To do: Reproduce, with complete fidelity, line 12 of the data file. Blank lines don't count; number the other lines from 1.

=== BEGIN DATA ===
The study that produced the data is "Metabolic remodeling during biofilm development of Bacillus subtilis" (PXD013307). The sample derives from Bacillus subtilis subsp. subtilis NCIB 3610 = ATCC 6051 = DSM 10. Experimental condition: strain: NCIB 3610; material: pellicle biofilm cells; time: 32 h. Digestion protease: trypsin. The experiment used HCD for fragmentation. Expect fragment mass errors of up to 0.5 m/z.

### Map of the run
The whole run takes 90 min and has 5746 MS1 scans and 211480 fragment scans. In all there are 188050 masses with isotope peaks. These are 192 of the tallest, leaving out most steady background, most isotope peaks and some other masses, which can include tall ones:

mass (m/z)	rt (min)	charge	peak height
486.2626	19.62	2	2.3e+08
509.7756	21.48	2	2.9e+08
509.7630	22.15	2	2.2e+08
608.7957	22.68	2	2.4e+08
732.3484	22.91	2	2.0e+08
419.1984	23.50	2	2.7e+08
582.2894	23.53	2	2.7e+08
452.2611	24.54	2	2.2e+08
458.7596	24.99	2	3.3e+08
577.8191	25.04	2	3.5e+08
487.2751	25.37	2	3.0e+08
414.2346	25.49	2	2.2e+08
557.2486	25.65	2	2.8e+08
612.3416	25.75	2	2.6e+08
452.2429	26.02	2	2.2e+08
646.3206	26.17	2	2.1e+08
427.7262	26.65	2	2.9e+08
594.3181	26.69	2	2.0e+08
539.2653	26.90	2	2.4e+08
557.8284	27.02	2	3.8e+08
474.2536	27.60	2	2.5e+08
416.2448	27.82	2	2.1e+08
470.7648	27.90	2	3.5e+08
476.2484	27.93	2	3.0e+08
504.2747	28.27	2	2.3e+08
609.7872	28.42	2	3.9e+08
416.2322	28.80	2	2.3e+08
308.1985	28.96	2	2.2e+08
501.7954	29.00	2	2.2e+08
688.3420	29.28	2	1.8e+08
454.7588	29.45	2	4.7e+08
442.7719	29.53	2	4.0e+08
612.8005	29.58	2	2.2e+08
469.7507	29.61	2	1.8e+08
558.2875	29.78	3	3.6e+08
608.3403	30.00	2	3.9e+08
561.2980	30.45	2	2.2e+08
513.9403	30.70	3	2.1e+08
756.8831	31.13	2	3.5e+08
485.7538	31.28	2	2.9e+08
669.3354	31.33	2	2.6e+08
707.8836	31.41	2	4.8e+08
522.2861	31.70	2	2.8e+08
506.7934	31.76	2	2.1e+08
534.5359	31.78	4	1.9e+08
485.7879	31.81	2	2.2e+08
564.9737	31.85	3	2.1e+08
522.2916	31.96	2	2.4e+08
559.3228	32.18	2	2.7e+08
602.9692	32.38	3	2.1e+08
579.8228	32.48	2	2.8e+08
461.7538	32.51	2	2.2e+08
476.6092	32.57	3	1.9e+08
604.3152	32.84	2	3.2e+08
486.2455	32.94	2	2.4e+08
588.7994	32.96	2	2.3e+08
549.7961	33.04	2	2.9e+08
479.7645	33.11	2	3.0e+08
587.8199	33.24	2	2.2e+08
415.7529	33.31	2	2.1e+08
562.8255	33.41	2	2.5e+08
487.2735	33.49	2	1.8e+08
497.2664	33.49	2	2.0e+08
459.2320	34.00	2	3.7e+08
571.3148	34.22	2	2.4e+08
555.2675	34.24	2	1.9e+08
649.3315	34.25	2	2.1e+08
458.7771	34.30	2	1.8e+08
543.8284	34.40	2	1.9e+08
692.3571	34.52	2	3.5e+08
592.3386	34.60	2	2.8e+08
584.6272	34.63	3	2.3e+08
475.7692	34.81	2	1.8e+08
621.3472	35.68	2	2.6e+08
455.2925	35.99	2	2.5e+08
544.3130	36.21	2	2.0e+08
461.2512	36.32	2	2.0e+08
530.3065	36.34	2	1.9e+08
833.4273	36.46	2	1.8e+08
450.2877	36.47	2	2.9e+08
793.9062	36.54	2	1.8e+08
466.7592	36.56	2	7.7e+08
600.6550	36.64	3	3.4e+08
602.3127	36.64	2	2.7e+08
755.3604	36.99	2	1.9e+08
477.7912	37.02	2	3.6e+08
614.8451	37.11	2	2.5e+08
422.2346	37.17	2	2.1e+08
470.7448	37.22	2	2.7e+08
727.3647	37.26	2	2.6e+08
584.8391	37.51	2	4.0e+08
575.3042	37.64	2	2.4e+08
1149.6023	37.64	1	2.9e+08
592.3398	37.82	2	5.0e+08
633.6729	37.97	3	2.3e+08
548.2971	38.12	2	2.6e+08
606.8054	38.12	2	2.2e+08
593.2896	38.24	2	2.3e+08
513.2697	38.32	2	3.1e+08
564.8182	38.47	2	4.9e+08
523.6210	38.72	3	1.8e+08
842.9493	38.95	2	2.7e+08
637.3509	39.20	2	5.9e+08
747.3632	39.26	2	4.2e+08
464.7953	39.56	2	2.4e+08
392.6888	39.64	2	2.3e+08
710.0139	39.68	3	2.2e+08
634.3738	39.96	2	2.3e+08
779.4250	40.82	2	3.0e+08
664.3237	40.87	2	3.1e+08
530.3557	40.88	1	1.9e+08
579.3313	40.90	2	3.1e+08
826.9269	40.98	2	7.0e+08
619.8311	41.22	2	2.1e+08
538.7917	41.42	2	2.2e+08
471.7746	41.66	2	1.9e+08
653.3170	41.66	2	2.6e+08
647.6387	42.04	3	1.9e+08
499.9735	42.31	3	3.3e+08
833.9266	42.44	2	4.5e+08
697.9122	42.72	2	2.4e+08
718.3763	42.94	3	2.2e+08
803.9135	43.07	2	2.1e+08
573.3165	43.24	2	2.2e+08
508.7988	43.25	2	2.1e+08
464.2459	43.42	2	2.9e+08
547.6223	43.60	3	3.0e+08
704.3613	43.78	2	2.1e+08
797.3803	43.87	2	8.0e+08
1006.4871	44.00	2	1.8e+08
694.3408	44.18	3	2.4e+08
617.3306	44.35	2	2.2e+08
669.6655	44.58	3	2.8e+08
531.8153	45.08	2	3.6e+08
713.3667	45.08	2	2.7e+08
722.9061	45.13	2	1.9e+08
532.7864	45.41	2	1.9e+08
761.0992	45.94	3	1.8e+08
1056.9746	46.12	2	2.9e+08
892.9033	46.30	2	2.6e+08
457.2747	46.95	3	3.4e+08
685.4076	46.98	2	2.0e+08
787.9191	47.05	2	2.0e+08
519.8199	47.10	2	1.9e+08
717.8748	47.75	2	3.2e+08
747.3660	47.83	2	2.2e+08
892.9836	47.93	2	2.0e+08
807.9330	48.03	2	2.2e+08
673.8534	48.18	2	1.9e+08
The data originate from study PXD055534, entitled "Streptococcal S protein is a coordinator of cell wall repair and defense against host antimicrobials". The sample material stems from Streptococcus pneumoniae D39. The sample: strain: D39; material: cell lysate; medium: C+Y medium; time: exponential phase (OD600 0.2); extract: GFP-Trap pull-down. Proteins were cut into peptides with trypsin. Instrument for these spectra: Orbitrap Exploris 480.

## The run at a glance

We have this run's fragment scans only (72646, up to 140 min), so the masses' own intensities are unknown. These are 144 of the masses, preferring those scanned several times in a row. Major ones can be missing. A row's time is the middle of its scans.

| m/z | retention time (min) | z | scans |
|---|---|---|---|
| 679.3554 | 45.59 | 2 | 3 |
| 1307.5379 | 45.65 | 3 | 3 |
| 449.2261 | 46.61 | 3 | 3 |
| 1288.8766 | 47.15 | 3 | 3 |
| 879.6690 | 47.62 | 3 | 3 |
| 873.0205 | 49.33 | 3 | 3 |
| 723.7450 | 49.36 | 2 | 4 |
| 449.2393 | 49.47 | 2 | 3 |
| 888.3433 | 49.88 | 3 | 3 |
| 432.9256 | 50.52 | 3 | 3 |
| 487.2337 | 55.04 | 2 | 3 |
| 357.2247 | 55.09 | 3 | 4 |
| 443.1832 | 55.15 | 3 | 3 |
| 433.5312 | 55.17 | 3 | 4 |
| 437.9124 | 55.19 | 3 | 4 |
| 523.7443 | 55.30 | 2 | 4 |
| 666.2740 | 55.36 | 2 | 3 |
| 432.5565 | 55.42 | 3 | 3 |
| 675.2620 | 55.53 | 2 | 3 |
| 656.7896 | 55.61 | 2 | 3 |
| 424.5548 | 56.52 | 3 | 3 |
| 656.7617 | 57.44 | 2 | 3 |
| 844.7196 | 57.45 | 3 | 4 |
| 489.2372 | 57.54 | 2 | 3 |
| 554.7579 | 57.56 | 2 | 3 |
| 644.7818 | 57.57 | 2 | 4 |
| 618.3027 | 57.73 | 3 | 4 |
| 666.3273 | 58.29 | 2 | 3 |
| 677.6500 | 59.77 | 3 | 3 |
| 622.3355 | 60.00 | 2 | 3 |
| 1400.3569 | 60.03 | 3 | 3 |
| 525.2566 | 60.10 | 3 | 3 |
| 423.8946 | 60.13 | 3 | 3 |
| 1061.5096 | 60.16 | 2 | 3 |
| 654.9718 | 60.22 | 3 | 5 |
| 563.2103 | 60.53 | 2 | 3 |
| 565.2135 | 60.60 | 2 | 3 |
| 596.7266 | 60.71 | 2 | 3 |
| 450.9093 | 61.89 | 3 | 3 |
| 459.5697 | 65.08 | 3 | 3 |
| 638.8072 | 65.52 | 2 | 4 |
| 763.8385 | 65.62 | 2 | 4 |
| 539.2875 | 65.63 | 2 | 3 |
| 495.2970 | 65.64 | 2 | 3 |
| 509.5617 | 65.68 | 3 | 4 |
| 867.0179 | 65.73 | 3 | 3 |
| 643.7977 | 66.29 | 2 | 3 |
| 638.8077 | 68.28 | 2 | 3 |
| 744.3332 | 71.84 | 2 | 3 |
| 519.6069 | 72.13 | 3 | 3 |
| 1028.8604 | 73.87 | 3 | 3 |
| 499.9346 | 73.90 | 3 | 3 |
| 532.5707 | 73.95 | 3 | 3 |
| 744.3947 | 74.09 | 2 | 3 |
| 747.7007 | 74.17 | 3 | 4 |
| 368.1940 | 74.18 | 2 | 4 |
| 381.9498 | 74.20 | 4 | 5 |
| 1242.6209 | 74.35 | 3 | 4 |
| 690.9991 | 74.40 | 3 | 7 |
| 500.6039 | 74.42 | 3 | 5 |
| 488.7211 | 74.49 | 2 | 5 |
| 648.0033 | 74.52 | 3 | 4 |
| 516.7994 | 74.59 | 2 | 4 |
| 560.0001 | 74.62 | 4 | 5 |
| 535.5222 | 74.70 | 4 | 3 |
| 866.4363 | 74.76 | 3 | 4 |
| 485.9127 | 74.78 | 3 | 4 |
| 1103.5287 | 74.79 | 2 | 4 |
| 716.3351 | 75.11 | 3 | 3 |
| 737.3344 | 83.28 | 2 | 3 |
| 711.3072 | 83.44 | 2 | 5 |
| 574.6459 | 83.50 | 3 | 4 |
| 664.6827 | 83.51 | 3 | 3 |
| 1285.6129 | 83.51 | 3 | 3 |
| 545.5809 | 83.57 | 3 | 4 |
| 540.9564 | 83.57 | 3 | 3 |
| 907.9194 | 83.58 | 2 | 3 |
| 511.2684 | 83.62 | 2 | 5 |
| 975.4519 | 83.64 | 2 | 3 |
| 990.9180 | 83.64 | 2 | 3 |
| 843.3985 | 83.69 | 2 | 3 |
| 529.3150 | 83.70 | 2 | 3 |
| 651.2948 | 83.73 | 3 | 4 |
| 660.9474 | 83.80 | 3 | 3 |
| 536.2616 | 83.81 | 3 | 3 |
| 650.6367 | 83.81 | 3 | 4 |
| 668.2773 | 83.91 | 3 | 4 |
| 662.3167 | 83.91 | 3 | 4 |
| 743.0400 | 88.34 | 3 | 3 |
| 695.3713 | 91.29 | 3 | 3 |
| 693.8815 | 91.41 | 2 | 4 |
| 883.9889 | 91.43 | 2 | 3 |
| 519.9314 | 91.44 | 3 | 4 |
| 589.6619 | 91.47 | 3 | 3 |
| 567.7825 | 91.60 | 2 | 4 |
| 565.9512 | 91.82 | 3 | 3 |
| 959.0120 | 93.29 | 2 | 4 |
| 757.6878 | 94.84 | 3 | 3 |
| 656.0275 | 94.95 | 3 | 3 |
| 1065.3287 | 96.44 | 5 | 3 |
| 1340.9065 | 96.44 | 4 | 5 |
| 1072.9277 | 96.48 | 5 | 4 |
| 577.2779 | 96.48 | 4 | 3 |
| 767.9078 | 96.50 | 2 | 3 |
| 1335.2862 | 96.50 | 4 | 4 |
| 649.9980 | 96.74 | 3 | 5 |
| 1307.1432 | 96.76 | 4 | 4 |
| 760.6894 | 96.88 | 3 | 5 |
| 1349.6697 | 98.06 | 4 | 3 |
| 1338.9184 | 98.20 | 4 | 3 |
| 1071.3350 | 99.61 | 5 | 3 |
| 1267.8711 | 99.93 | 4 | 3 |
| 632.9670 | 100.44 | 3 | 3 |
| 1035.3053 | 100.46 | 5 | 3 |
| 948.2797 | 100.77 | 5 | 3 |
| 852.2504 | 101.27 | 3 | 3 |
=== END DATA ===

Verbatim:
452.2611	24.54	2	2.2e+08